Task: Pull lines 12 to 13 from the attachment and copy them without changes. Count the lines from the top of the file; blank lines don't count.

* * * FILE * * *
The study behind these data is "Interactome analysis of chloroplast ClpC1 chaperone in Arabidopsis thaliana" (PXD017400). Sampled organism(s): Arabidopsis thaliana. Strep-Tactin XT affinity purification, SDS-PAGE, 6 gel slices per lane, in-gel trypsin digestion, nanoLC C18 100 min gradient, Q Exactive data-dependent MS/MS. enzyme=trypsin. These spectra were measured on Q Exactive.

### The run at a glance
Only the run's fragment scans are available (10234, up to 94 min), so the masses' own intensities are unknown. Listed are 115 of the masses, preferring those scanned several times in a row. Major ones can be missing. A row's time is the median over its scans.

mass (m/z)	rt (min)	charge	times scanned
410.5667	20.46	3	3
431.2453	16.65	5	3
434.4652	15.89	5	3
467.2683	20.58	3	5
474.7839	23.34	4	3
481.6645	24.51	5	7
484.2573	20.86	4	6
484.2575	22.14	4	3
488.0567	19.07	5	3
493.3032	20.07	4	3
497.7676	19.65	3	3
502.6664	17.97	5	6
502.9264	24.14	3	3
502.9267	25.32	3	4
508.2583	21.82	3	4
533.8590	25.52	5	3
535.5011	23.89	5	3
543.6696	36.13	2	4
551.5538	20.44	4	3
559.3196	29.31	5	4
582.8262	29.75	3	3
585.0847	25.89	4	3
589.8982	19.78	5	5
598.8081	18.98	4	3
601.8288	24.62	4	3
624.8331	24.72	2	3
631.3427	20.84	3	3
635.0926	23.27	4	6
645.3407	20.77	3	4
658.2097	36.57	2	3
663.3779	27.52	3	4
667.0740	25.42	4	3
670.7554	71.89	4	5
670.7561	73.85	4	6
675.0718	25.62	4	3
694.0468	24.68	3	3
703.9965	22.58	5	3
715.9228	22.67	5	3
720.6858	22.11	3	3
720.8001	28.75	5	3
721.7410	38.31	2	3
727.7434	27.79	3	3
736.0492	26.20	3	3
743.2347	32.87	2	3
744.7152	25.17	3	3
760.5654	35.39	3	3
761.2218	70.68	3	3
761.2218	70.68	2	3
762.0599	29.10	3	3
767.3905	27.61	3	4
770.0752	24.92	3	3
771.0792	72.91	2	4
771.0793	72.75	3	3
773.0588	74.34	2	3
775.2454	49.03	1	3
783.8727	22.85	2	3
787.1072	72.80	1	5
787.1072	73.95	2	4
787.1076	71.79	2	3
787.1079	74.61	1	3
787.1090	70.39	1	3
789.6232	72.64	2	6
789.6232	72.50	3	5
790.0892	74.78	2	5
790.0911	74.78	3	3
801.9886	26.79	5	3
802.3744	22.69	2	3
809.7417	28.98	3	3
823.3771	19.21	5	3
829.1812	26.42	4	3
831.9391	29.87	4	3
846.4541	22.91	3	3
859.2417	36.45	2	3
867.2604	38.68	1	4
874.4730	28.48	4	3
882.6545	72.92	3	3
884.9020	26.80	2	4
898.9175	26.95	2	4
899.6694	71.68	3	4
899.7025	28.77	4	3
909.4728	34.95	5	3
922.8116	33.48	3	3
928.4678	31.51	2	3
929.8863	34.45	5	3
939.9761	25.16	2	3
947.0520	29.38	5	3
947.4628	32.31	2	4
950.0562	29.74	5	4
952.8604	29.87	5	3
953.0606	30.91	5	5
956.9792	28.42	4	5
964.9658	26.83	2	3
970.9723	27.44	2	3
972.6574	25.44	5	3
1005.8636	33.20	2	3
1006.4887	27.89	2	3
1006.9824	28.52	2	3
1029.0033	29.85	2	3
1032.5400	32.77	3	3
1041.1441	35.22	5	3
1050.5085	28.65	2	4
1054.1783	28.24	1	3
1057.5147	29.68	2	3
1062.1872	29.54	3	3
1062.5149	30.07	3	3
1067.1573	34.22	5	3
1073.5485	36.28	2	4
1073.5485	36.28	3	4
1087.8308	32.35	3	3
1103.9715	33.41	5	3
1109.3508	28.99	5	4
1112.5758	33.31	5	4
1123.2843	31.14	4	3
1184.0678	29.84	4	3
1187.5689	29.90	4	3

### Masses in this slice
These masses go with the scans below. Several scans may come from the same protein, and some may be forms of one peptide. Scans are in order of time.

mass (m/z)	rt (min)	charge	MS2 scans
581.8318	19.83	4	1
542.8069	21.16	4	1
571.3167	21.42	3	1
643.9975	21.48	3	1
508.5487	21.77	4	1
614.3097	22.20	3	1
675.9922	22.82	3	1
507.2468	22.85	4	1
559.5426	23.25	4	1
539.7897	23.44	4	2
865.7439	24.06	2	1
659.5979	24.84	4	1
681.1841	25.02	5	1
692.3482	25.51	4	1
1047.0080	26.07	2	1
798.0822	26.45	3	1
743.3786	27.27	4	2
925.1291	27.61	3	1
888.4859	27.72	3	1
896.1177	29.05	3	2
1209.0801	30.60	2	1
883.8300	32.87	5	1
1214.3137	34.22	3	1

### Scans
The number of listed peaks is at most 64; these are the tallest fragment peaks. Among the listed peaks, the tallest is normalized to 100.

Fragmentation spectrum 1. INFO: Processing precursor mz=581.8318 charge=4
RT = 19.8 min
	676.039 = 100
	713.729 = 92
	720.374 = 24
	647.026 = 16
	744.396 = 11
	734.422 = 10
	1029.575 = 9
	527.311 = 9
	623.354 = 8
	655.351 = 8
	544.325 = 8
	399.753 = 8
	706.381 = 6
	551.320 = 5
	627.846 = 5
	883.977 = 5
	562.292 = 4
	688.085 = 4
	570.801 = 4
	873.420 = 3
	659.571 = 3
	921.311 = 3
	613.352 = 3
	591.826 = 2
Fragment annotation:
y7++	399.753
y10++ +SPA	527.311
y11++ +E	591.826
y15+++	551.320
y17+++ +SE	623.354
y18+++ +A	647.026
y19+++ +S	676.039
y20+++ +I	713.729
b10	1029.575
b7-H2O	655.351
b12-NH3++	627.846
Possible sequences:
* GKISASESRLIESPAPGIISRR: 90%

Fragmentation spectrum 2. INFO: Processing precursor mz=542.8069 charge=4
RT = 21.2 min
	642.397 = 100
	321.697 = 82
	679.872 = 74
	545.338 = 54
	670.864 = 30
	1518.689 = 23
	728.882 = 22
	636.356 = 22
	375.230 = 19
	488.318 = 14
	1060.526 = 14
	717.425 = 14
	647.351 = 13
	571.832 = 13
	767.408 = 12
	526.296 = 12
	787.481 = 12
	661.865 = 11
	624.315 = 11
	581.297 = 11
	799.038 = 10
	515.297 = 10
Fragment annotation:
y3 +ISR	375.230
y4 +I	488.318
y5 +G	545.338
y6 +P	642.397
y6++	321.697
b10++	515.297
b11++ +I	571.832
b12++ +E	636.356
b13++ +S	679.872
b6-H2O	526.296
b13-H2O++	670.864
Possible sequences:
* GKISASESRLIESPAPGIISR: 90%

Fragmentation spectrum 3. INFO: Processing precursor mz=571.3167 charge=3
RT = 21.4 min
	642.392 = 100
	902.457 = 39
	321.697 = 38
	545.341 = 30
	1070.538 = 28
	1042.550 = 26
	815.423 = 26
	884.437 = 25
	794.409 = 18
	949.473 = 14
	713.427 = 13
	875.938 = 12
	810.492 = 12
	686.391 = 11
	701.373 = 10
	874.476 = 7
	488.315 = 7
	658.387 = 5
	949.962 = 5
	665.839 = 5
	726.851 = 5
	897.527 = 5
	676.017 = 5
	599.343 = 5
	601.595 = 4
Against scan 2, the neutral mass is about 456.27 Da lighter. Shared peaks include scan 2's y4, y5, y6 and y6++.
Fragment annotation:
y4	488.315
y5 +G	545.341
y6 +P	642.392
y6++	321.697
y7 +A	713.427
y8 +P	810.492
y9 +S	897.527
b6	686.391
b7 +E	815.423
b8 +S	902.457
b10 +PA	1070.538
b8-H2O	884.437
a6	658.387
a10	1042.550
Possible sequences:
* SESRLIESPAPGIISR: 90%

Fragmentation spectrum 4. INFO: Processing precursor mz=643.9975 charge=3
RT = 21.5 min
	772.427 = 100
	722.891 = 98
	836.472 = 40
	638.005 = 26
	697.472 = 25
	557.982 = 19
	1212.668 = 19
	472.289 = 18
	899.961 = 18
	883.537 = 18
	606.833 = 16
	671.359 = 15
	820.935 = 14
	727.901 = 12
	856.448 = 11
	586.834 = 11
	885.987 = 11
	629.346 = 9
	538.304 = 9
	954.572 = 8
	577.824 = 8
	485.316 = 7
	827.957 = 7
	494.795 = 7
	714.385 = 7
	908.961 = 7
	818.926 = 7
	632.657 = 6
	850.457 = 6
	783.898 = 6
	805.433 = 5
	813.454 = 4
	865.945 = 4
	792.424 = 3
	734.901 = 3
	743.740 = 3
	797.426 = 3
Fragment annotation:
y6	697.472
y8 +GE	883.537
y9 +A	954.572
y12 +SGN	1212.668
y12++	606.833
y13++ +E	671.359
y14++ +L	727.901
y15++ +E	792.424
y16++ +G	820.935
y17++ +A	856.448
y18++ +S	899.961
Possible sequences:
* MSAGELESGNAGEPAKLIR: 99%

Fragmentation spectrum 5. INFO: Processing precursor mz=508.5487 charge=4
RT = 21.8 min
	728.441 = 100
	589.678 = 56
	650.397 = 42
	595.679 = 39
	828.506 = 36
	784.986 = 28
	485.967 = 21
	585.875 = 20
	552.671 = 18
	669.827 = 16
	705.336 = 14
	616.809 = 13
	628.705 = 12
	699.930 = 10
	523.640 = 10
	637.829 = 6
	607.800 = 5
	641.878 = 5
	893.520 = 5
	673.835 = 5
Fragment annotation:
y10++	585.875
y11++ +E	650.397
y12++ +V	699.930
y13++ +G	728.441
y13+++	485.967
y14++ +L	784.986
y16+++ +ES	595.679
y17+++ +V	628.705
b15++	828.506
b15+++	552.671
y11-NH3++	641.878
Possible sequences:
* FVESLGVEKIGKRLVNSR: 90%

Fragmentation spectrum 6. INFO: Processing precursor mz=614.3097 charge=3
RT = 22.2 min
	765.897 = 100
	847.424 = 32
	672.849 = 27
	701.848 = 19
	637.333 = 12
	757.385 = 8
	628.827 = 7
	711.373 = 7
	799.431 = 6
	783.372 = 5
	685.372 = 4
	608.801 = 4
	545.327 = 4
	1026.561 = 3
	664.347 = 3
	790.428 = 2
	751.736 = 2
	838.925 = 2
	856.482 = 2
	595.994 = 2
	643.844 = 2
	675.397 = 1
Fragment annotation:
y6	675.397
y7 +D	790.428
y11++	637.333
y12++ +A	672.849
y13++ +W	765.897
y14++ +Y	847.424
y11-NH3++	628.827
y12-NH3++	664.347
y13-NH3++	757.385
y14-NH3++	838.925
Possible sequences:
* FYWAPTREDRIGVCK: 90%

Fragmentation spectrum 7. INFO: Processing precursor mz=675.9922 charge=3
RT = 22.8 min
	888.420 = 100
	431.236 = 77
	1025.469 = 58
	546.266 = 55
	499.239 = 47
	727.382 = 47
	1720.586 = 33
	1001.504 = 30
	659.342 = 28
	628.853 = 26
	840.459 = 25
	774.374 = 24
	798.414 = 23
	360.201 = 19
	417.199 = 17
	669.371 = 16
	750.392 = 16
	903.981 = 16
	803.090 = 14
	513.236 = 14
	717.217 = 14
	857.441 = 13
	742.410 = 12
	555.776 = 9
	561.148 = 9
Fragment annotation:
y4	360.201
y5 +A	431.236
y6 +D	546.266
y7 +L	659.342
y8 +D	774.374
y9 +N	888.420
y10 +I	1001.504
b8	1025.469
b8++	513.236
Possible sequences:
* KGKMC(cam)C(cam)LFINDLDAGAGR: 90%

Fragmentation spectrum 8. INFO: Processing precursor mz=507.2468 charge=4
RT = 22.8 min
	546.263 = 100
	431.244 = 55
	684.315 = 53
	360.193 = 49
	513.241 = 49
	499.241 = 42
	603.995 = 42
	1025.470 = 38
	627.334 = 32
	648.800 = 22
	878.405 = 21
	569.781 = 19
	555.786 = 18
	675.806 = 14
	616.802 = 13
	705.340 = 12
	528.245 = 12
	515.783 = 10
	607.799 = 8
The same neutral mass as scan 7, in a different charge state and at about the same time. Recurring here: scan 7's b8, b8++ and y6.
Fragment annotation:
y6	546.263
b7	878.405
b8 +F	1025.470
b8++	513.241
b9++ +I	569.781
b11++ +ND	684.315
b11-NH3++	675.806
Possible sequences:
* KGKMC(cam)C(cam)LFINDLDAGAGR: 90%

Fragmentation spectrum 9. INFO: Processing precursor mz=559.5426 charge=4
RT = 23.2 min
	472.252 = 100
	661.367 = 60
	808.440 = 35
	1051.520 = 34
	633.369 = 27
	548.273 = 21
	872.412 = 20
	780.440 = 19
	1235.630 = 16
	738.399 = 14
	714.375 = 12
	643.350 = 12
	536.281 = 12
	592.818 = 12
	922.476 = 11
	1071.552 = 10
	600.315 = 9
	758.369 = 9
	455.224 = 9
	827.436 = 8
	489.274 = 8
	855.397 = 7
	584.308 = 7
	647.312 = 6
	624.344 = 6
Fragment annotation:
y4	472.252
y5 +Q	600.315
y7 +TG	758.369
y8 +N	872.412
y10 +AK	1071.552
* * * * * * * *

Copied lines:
484.2575	22.14	4	3
488.0567	19.07	5	3